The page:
Friday, May 21, 2010

whole wheat pasta, or foods I "should" like but don't and why it matters

Whole grains are "hot" these days. When I menu plan, I try to aim for about half of the grains we eat to be whole grains. Recently I wrote that I truly resent and refuse (as much as possible) to eat foods simply because I "should" (for nutritional or other purposes.)

After a recent success with the whole wheat cookies that are awesome (holding up well in my tupperware on the counter BTW and chosen over a Newman's Oreo by M) I am inspired to try more. But, whole wheat pasta will never gain entry to my pantry again!

Some whole grains I love:
  • breads (store-bought) the seedier the better
  • cookies (see above)
  • oatmeal
  • barley in soups
  • brown rice (with stews, soups, chilis)
  • soba-type noodles made with buckwheat
  • whole wheat couscous

Some whole grains that I could do without
  • by far the most reviled is whole wheat pasta (blech, I know I "should" but I don't like it)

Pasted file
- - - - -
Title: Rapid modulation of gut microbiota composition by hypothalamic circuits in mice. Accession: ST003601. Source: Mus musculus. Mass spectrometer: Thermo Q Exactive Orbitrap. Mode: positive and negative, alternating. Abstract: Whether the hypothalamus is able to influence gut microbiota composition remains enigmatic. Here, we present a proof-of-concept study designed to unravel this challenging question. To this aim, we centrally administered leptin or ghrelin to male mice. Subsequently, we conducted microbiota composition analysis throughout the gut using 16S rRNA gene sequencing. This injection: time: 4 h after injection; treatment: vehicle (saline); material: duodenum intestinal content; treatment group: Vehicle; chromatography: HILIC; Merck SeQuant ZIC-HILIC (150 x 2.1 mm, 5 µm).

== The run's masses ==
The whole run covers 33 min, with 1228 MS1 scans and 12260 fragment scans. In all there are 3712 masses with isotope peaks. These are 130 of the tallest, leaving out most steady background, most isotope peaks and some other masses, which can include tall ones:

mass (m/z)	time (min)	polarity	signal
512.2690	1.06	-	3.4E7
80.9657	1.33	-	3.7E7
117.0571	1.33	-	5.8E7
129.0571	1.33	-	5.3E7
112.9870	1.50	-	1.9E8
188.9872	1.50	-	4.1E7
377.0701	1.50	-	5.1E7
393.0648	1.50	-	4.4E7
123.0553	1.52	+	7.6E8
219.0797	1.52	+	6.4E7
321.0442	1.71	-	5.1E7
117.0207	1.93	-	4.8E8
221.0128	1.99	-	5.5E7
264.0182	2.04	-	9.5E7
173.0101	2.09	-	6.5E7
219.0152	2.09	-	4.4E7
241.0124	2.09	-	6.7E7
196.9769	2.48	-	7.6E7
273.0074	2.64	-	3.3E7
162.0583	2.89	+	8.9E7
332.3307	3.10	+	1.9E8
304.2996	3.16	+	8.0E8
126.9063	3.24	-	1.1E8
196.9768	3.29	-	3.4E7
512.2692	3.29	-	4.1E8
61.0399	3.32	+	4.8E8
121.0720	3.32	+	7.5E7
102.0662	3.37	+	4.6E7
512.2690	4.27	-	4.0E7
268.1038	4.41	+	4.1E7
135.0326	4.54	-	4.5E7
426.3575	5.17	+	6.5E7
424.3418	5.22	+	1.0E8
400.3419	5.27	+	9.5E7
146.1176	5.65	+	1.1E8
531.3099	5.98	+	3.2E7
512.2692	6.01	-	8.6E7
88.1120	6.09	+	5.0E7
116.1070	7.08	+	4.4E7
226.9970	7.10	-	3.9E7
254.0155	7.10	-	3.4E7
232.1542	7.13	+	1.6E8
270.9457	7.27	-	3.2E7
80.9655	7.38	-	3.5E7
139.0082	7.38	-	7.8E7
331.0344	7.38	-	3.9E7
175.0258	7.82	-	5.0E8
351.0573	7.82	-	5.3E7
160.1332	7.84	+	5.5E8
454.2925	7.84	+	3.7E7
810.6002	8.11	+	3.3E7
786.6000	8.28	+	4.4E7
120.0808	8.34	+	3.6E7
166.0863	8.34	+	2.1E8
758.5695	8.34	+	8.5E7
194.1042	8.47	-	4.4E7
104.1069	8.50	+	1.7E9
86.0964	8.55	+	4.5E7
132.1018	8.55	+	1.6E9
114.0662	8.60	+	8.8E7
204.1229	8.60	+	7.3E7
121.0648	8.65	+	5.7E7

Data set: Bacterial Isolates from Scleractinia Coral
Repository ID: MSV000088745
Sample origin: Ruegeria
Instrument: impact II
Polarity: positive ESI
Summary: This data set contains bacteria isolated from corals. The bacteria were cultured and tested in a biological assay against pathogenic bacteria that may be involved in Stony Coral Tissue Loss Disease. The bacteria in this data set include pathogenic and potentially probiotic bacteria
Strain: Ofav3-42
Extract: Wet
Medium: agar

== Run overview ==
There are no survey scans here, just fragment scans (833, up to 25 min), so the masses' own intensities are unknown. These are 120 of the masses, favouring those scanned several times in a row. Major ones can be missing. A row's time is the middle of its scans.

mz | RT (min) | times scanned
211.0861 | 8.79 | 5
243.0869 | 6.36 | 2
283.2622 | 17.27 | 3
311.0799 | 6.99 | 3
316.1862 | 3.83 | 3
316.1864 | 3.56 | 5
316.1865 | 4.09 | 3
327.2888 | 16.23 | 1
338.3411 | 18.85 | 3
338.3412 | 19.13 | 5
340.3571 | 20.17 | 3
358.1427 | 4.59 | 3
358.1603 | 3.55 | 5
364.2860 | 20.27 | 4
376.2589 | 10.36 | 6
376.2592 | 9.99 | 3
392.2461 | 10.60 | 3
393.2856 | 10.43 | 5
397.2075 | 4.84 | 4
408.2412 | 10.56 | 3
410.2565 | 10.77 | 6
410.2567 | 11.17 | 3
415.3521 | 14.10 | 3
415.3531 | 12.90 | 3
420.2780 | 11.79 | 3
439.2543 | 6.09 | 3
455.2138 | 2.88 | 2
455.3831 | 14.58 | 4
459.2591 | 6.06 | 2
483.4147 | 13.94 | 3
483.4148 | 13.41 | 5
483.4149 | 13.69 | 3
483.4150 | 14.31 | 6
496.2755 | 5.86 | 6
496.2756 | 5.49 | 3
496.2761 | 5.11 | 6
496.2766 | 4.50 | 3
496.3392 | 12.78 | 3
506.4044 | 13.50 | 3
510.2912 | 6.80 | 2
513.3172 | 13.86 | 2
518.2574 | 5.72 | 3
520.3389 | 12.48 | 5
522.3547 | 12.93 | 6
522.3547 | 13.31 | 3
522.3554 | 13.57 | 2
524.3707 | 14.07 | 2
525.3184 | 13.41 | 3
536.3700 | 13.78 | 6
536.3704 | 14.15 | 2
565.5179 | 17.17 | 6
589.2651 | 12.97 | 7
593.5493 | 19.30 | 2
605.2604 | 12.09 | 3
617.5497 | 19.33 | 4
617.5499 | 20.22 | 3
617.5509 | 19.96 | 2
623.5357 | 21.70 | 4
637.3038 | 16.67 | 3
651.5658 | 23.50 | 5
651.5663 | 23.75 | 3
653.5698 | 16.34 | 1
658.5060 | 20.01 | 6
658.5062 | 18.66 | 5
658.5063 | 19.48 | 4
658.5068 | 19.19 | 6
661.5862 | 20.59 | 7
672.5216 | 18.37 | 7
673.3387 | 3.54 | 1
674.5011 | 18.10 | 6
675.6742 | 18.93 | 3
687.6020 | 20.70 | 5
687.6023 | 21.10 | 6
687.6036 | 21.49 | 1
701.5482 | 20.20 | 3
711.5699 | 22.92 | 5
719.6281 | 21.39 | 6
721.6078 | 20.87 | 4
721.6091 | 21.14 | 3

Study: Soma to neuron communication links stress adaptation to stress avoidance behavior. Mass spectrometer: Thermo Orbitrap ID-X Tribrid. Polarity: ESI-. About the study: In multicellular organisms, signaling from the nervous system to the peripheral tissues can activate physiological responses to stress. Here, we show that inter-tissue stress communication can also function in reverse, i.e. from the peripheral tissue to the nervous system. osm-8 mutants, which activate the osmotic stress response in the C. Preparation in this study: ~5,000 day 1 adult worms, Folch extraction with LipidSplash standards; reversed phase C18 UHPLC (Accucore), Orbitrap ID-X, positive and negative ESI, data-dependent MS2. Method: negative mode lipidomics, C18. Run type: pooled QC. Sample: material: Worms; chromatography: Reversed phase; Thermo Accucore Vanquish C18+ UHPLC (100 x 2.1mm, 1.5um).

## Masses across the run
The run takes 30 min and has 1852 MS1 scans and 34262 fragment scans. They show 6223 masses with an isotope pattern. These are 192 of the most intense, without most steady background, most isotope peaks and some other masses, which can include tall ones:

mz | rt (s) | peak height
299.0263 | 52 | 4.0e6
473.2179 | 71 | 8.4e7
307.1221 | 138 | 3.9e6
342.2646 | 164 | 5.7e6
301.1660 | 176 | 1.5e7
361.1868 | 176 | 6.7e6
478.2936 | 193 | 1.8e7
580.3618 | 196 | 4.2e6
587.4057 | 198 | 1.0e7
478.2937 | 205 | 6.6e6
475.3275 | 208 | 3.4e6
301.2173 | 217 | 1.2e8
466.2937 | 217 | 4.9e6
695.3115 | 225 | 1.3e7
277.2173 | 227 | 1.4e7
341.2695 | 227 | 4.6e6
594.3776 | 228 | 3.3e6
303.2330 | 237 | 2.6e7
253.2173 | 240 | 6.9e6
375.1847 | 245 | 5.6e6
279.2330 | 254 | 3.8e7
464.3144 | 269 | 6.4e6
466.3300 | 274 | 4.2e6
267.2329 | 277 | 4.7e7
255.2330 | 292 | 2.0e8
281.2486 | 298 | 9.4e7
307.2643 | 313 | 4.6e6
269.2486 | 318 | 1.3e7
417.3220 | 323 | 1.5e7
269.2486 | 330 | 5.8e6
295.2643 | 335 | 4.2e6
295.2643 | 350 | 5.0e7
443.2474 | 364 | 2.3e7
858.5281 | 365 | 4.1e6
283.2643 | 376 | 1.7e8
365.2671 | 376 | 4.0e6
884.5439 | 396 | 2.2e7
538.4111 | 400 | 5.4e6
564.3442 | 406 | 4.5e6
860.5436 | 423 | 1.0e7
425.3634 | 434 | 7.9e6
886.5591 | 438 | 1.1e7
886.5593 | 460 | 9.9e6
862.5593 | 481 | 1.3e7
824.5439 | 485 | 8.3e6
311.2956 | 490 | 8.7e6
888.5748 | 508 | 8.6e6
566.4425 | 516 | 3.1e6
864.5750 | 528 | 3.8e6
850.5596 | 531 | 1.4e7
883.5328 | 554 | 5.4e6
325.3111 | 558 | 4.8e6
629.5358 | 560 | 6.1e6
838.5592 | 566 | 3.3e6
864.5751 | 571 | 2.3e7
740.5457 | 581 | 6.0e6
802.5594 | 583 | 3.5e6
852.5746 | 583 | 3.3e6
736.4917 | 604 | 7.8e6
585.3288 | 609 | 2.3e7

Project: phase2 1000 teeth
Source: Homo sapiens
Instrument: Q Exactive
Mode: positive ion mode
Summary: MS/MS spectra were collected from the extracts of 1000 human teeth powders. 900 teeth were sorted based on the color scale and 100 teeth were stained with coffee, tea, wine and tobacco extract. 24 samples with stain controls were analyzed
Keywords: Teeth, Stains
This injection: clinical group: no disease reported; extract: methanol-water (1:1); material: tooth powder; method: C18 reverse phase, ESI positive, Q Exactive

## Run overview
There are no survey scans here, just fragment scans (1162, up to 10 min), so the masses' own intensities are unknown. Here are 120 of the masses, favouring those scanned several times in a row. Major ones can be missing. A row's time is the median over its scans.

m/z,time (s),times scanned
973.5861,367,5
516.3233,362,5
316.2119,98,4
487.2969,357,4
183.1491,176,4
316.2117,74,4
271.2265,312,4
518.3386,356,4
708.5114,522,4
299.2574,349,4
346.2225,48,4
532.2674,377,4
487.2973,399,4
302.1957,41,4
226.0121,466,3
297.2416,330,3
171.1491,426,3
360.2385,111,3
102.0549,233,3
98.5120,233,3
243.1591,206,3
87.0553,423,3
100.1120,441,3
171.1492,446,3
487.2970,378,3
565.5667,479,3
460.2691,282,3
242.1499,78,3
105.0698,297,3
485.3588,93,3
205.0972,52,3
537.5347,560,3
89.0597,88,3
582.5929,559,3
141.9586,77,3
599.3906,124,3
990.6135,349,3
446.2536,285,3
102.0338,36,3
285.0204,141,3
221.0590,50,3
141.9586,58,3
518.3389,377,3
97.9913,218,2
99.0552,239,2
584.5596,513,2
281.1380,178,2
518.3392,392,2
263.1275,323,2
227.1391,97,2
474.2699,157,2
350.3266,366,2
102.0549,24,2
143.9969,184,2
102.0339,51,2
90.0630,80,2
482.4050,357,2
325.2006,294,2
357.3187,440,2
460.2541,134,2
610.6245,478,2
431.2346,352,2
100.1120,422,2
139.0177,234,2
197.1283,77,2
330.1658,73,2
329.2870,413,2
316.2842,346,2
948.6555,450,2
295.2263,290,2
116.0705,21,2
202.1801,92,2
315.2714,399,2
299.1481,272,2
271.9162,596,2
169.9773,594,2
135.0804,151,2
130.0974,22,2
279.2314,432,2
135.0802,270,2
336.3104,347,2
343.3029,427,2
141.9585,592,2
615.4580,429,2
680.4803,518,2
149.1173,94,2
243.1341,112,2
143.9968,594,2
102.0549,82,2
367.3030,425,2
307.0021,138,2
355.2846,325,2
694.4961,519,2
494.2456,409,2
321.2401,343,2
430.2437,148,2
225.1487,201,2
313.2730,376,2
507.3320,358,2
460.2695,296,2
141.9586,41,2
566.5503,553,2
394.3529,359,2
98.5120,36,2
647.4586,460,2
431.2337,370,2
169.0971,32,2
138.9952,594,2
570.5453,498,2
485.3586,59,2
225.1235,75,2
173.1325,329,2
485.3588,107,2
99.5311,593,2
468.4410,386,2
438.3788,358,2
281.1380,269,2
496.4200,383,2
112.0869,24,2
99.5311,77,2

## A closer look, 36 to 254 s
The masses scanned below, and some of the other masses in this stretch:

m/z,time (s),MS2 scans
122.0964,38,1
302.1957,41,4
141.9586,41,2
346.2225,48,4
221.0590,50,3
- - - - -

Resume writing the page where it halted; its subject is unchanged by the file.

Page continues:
• brown rice with stir-fries (I just like the sticky white stuff here)
  • brown rice with sushi (ditto)
  • Fiber One cereal, or anything like it
  • breads I have baked at home with mostly whole wheat have disappointed so far, machine and in the oven.
  • went through a Quinoa phase, and now am not so keen on it. Maybe if I made it in a more inspired way I'd love it. Just seems to fall more in the "I should eat it because it's healthy" category...
  • Muffins made with high fiber cereals or flours and apple sauce or other fat-reducing strategies. Dry, dry, dry
The list-making is fun, but the issue is relevant. Much of today's nutritional advice is pushing whole grains and other "should" foods, which is problematic on many levels and especially if you lack the cooking skills to know what to do with them. Cooking for a family is hard enough to sustain without bringing dread, guilt, and most of all unappealing foods into the mix. When we denigrate the foods people enjoy and are eating, put them on a "forbidden" list and give them alternatives that they don't like, aren't ready for or don't know they like, we offer little. The "shoulds" and "shouldn'ts" mess people up.